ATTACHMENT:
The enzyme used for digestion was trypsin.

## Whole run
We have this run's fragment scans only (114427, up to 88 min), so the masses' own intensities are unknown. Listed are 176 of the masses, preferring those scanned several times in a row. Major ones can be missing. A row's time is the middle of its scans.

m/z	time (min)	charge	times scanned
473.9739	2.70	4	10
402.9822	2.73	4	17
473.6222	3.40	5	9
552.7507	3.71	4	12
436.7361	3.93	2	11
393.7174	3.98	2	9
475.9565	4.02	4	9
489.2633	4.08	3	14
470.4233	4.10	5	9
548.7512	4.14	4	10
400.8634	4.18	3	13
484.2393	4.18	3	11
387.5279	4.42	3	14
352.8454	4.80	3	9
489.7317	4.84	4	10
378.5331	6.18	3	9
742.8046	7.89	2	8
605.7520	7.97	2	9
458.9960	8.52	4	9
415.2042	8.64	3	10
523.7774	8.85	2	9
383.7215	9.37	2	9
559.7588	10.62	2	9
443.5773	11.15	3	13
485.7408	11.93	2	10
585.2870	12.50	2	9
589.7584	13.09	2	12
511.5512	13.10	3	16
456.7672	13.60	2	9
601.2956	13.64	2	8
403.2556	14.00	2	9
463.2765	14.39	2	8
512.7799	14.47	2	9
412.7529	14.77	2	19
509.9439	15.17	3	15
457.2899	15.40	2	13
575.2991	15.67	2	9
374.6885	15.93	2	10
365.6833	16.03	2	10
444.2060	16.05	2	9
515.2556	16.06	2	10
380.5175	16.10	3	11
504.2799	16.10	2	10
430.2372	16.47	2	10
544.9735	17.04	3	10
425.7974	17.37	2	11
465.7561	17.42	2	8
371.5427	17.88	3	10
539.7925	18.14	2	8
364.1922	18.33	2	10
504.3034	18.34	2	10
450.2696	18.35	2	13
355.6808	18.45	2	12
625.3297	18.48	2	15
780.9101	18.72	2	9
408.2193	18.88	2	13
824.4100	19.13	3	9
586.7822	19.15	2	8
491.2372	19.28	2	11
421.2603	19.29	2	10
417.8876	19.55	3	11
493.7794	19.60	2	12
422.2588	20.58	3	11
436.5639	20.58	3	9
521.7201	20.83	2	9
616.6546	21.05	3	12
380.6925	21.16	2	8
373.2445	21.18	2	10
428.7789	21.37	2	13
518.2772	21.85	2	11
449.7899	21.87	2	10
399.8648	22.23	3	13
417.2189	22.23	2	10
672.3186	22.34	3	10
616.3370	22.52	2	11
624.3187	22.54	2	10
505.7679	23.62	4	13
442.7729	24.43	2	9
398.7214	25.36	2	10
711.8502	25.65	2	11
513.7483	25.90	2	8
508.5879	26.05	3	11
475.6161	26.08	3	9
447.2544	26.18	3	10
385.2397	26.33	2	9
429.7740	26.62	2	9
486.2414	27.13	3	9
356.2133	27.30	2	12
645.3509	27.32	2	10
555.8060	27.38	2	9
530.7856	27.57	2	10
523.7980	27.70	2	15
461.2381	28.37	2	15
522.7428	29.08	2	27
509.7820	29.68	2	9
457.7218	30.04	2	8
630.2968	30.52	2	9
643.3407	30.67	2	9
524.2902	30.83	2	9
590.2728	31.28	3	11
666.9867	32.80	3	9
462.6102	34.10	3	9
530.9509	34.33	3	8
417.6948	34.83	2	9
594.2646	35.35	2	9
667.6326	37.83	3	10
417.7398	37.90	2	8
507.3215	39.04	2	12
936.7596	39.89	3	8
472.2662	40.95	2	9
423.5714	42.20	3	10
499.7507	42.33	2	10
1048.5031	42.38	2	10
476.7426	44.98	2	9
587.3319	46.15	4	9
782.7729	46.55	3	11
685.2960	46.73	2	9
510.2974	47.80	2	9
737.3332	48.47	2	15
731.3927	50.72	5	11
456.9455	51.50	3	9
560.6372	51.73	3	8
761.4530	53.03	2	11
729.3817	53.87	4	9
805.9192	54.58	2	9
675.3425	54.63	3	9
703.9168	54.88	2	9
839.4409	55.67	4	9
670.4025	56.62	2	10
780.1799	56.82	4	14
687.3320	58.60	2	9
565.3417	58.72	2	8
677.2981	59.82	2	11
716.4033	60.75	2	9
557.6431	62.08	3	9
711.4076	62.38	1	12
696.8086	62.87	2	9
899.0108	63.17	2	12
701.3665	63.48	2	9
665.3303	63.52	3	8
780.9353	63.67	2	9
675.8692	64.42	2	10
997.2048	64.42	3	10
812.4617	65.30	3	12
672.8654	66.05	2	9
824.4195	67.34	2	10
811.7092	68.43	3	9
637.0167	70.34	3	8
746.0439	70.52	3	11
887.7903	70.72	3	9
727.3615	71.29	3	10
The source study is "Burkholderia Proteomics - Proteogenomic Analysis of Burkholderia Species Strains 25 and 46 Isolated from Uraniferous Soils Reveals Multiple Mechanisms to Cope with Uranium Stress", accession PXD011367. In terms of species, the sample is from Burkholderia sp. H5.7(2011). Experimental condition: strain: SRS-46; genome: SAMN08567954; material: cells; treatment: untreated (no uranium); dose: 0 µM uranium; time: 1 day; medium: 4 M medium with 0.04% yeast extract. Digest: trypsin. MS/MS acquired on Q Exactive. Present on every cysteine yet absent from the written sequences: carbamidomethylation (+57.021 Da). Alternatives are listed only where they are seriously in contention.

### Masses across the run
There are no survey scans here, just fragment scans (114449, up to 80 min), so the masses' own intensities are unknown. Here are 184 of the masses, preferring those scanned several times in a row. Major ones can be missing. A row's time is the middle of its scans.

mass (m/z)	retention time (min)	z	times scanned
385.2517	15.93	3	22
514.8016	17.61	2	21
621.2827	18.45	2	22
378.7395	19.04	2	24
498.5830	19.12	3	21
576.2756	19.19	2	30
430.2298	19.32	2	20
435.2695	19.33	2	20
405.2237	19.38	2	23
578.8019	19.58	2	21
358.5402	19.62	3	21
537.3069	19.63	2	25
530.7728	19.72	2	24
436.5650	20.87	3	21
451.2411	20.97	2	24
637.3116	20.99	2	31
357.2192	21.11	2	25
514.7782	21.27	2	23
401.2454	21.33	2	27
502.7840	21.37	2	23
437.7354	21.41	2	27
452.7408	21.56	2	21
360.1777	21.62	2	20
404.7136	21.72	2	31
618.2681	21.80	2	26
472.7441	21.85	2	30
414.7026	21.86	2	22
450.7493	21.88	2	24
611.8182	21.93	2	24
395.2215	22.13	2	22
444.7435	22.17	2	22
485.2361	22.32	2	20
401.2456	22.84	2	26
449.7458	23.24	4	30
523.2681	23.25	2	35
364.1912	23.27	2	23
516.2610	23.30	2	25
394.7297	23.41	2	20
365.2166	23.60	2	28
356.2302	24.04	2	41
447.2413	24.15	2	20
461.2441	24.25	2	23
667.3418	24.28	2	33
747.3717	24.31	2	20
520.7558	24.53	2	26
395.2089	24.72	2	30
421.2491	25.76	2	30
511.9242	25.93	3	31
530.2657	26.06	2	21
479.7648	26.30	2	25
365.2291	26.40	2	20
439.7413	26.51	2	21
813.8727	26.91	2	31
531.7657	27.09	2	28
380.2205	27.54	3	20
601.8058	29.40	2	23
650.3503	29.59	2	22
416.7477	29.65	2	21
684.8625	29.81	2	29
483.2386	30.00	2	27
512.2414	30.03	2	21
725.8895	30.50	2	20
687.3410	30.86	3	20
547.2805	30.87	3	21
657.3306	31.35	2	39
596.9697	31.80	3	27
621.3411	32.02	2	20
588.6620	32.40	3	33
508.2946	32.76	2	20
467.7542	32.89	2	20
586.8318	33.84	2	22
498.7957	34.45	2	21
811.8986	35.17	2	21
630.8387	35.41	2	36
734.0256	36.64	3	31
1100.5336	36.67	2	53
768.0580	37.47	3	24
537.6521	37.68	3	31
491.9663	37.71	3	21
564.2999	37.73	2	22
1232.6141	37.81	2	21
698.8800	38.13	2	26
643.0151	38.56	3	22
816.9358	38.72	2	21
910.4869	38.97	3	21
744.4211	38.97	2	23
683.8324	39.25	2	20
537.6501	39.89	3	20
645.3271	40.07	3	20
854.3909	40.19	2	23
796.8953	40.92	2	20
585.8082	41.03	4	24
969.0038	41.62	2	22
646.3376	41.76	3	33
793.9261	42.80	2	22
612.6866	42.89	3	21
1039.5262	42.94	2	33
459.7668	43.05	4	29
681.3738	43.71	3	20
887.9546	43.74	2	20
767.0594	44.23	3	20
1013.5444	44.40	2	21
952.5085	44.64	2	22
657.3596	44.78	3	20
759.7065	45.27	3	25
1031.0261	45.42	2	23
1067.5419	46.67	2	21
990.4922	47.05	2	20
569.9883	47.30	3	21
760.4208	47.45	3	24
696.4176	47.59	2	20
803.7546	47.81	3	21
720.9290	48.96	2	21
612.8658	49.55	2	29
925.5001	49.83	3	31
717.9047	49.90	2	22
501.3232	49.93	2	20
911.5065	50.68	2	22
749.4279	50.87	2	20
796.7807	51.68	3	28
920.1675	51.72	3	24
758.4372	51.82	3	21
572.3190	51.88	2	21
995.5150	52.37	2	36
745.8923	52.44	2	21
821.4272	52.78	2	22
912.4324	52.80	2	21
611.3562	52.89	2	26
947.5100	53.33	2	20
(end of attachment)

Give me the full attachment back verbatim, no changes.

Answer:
The enzyme used for digestion was trypsin.

## Whole run
We have this run's fragment scans only (114427, up to 88 min), so the masses' own intensities are unknown. Listed are 176 of the masses, preferring those scanned several times in a row. Major ones can be missing. A row's time is the middle of its scans.

m/z	time (min)	charge	times scanned
473.9739	2.70	4	10
402.9822	2.73	4	17
473.6222	3.40	5	9
552.7507	3.71	4	12
436.7361	3.93	2	11
393.7174	3.98	2	9
475.9565	4.02	4	9
489.2633	4.08	3	14
470.4233	4.10	5	9
548.7512	4.14	4	10
400.8634	4.18	3	13
484.2393	4.18	3	11
387.5279	4.42	3	14
352.8454	4.80	3	9
489.7317	4.84	4	10
378.5331	6.18	3	9
742.8046	7.89	2	8
605.7520	7.97	2	9
458.9960	8.52	4	9
415.2042	8.64	3	10
523.7774	8.85	2	9
383.7215	9.37	2	9
559.7588	10.62	2	9
443.5773	11.15	3	13
485.7408	11.93	2	10
585.2870	12.50	2	9
589.7584	13.09	2	12
511.5512	13.10	3	16
456.7672	13.60	2	9
601.2956	13.64	2	8
403.2556	14.00	2	9
463.2765	14.39	2	8
512.7799	14.47	2	9
412.7529	14.77	2	19
509.9439	15.17	3	15
457.2899	15.40	2	13
575.2991	15.67	2	9
374.6885	15.93	2	10
365.6833	16.03	2	10
444.2060	16.05	2	9
515.2556	16.06	2	10
380.5175	16.10	3	11
504.2799	16.10	2	10
430.2372	16.47	2	10
544.9735	17.04	3	10
425.7974	17.37	2	11
465.7561	17.42	2	8
371.5427	17.88	3	10
539.7925	18.14	2	8
364.1922	18.33	2	10
504.3034	18.34	2	10
450.2696	18.35	2	13
355.6808	18.45	2	12
625.3297	18.48	2	15
780.9101	18.72	2	9
408.2193	18.88	2	13
824.4100	19.13	3	9
586.7822	19.15	2	8
491.2372	19.28	2	11
421.2603	19.29	2	10
417.8876	19.55	3	11
493.7794	19.60	2	12
422.2588	20.58	3	11
436.5639	20.58	3	9
521.7201	20.83	2	9
616.6546	21.05	3	12
380.6925	21.16	2	8
373.2445	21.18	2	10
428.7789	21.37	2	13
518.2772	21.85	2	11
449.7899	21.87	2	10
399.8648	22.23	3	13
417.2189	22.23	2	10
672.3186	22.34	3	10
616.3370	22.52	2	11
624.3187	22.54	2	10
505.7679	23.62	4	13
442.7729	24.43	2	9
398.7214	25.36	2	10
711.8502	25.65	2	11
513.7483	25.90	2	8
508.5879	26.05	3	11
475.6161	26.08	3	9
447.2544	26.18	3	10
385.2397	26.33	2	9
429.7740	26.62	2	9
486.2414	27.13	3	9
356.2133	27.30	2	12
645.3509	27.32	2	10
555.8060	27.38	2	9
530.7856	27.57	2	10
523.7980	27.70	2	15
461.2381	28.37	2	15
522.7428	29.08	2	27
509.7820	29.68	2	9
457.7218	30.04	2	8
630.2968	30.52	2	9
643.3407	30.67	2	9
524.2902	30.83	2	9
590.2728	31.28	3	11
666.9867	32.80	3	9
462.6102	34.10	3	9
530.9509	34.33	3	8
417.6948	34.83	2	9
594.2646	35.35	2	9
667.6326	37.83	3	10
417.7398	37.90	2	8
507.3215	39.04	2	12
936.7596	39.89	3	8
472.2662	40.95	2	9
423.5714	42.20	3	10
499.7507	42.33	2	10
1048.5031	42.38	2	10
476.7426	44.98	2	9
587.3319	46.15	4	9
782.7729	46.55	3	11
685.2960	46.73	2	9
510.2974	47.80	2	9
737.3332	48.47	2	15
731.3927	50.72	5	11
456.9455	51.50	3	9
560.6372	51.73	3	8
761.4530	53.03	2	11
729.3817	53.87	4	9
805.9192	54.58	2	9
675.3425	54.63	3	9
703.9168	54.88	2	9
839.4409	55.67	4	9
670.4025	56.62	2	10
780.1799	56.82	4	14
687.3320	58.60	2	9
565.3417	58.72	2	8
677.2981	59.82	2	11
716.4033	60.75	2	9
557.6431	62.08	3	9
711.4076	62.38	1	12
696.8086	62.87	2	9
899.0108	63.17	2	12
701.3665	63.48	2	9
665.3303	63.52	3	8
780.9353	63.67	2	9
675.8692	64.42	2	10
997.2048	64.42	3	10
812.4617	65.30	3	12
672.8654	66.05	2	9
824.4195	67.34	2	10
811.7092	68.43	3	9
637.0167	70.34	3	8
746.0439	70.52	3	11
887.7903	70.72	3	9
727.3615	71.29	3	10
The source study is "Burkholderia Proteomics - Proteogenomic Analysis of Burkholderia Species Strains 25 and 46 Isolated from Uraniferous Soils Reveals Multiple Mechanisms to Cope with Uranium Stress", accession PXD011367. In terms of species, the sample is from Burkholderia sp. H5.7(2011). Experimental condition: strain: SRS-46; genome: SAMN08567954; material: cells; treatment: untreated (no uranium); dose: 0 µM uranium; time: 1 day; medium: 4 M medium with 0.04% yeast extract. Digest: trypsin. MS/MS acquired on Q Exactive. Present on every cysteine yet absent from the written sequences: carbamidomethylation (+57.021 Da). Alternatives are listed only where they are seriously in contention.

### Masses across the run
There are no survey scans here, just fragment scans (114449, up to 80 min), so the masses' own intensities are unknown. Here are 184 of the masses, preferring those scanned several times in a row. Major ones can be missing. A row's time is the middle of its scans.

mass (m/z)	retention time (min)	z	times scanned
385.2517	15.93	3	22
514.8016	17.61	2	21
621.2827	18.45	2	22
378.7395	19.04	2	24
498.5830	19.12	3	21
576.2756	19.19	2	30
430.2298	19.32	2	20
435.2695	19.33	2	20
405.2237	19.38	2	23
578.8019	19.58	2	21
358.5402	19.62	3	21
537.3069	19.63	2	25
530.7728	19.72	2	24
436.5650	20.87	3	21
451.2411	20.97	2	24
637.3116	20.99	2	31
357.2192	21.11	2	25
514.7782	21.27	2	23
401.2454	21.33	2	27
502.7840	21.37	2	23
437.7354	21.41	2	27
452.7408	21.56	2	21
360.1777	21.62	2	20
404.7136	21.72	2	31
618.2681	21.80	2	26
472.7441	21.85	2	30
414.7026	21.86	2	22
450.7493	21.88	2	24
611.8182	21.93	2	24
395.2215	22.13	2	22
444.7435	22.17	2	22
485.2361	22.32	2	20
401.2456	22.84	2	26
449.7458	23.24	4	30
523.2681	23.25	2	35
364.1912	23.27	2	23
516.2610	23.30	2	25
394.7297	23.41	2	20
365.2166	23.60	2	28
356.2302	24.04	2	41
447.2413	24.15	2	20
461.2441	24.25	2	23
667.3418	24.28	2	33
747.3717	24.31	2	20
520.7558	24.53	2	26
395.2089	24.72	2	30
421.2491	25.76	2	30
511.9242	25.93	3	31
530.2657	26.06	2	21
479.7648	26.30	2	25
365.2291	26.40	2	20
439.7413	26.51	2	21
813.8727	26.91	2	31
531.7657	27.09	2	28
380.2205	27.54	3	20
601.8058	29.40	2	23
650.3503	29.59	2	22
416.7477	29.65	2	21
684.8625	29.81	2	29
483.2386	30.00	2	27
512.2414	30.03	2	21
725.8895	30.50	2	20
687.3410	30.86	3	20
547.2805	30.87	3	21
657.3306	31.35	2	39
596.9697	31.80	3	27
621.3411	32.02	2	20
588.6620	32.40	3	33
508.2946	32.76	2	20
467.7542	32.89	2	20
586.8318	33.84	2	22
498.7957	34.45	2	21
811.8986	35.17	2	21
630.8387	35.41	2	36
734.0256	36.64	3	31
1100.5336	36.67	2	53
768.0580	37.47	3	24
537.6521	37.68	3	31
491.9663	37.71	3	21
564.2999	37.73	2	22
1232.6141	37.81	2	21
698.8800	38.13	2	26
643.0151	38.56	3	22
816.9358	38.72	2	21
910.4869	38.97	3	21
744.4211	38.97	2	23
683.8324	39.25	2	20
537.6501	39.89	3	20
645.3271	40.07	3	20
854.3909	40.19	2	23
796.8953	40.92	2	20
585.8082	41.03	4	24
969.0038	41.62	2	22
646.3376	41.76	3	33
793.9261	42.80	2	22
612.6866	42.89	3	21
1039.5262	42.94	2	33
459.7668	43.05	4	29
681.3738	43.71	3	20
887.9546	43.74	2	20
767.0594	44.23	3	20
1013.5444	44.40	2	21
952.5085	44.64	2	22
657.3596	44.78	3	20
759.7065	45.27	3	25
1031.0261	45.42	2	23
1067.5419	46.67	2	21
990.4922	47.05	2	20
569.9883	47.30	3	21
760.4208	47.45	3	24
696.4176	47.59	2	20
803.7546	47.81	3	21
720.9290	48.96	2	21
612.8658	49.55	2	29
925.5001	49.83	3	31
717.9047	49.90	2	22
501.3232	49.93	2	20
911.5065	50.68	2	22
749.4279	50.87	2	20
796.7807	51.68	3	28
920.1675	51.72	3	24
758.4372	51.82	3	21
572.3190	51.88	2	21
995.5150	52.37	2	36
745.8923	52.44	2	21
821.4272	52.78	2	22
912.4324	52.80	2	21
611.3562	52.89	2	26
947.5100	53.33	2	20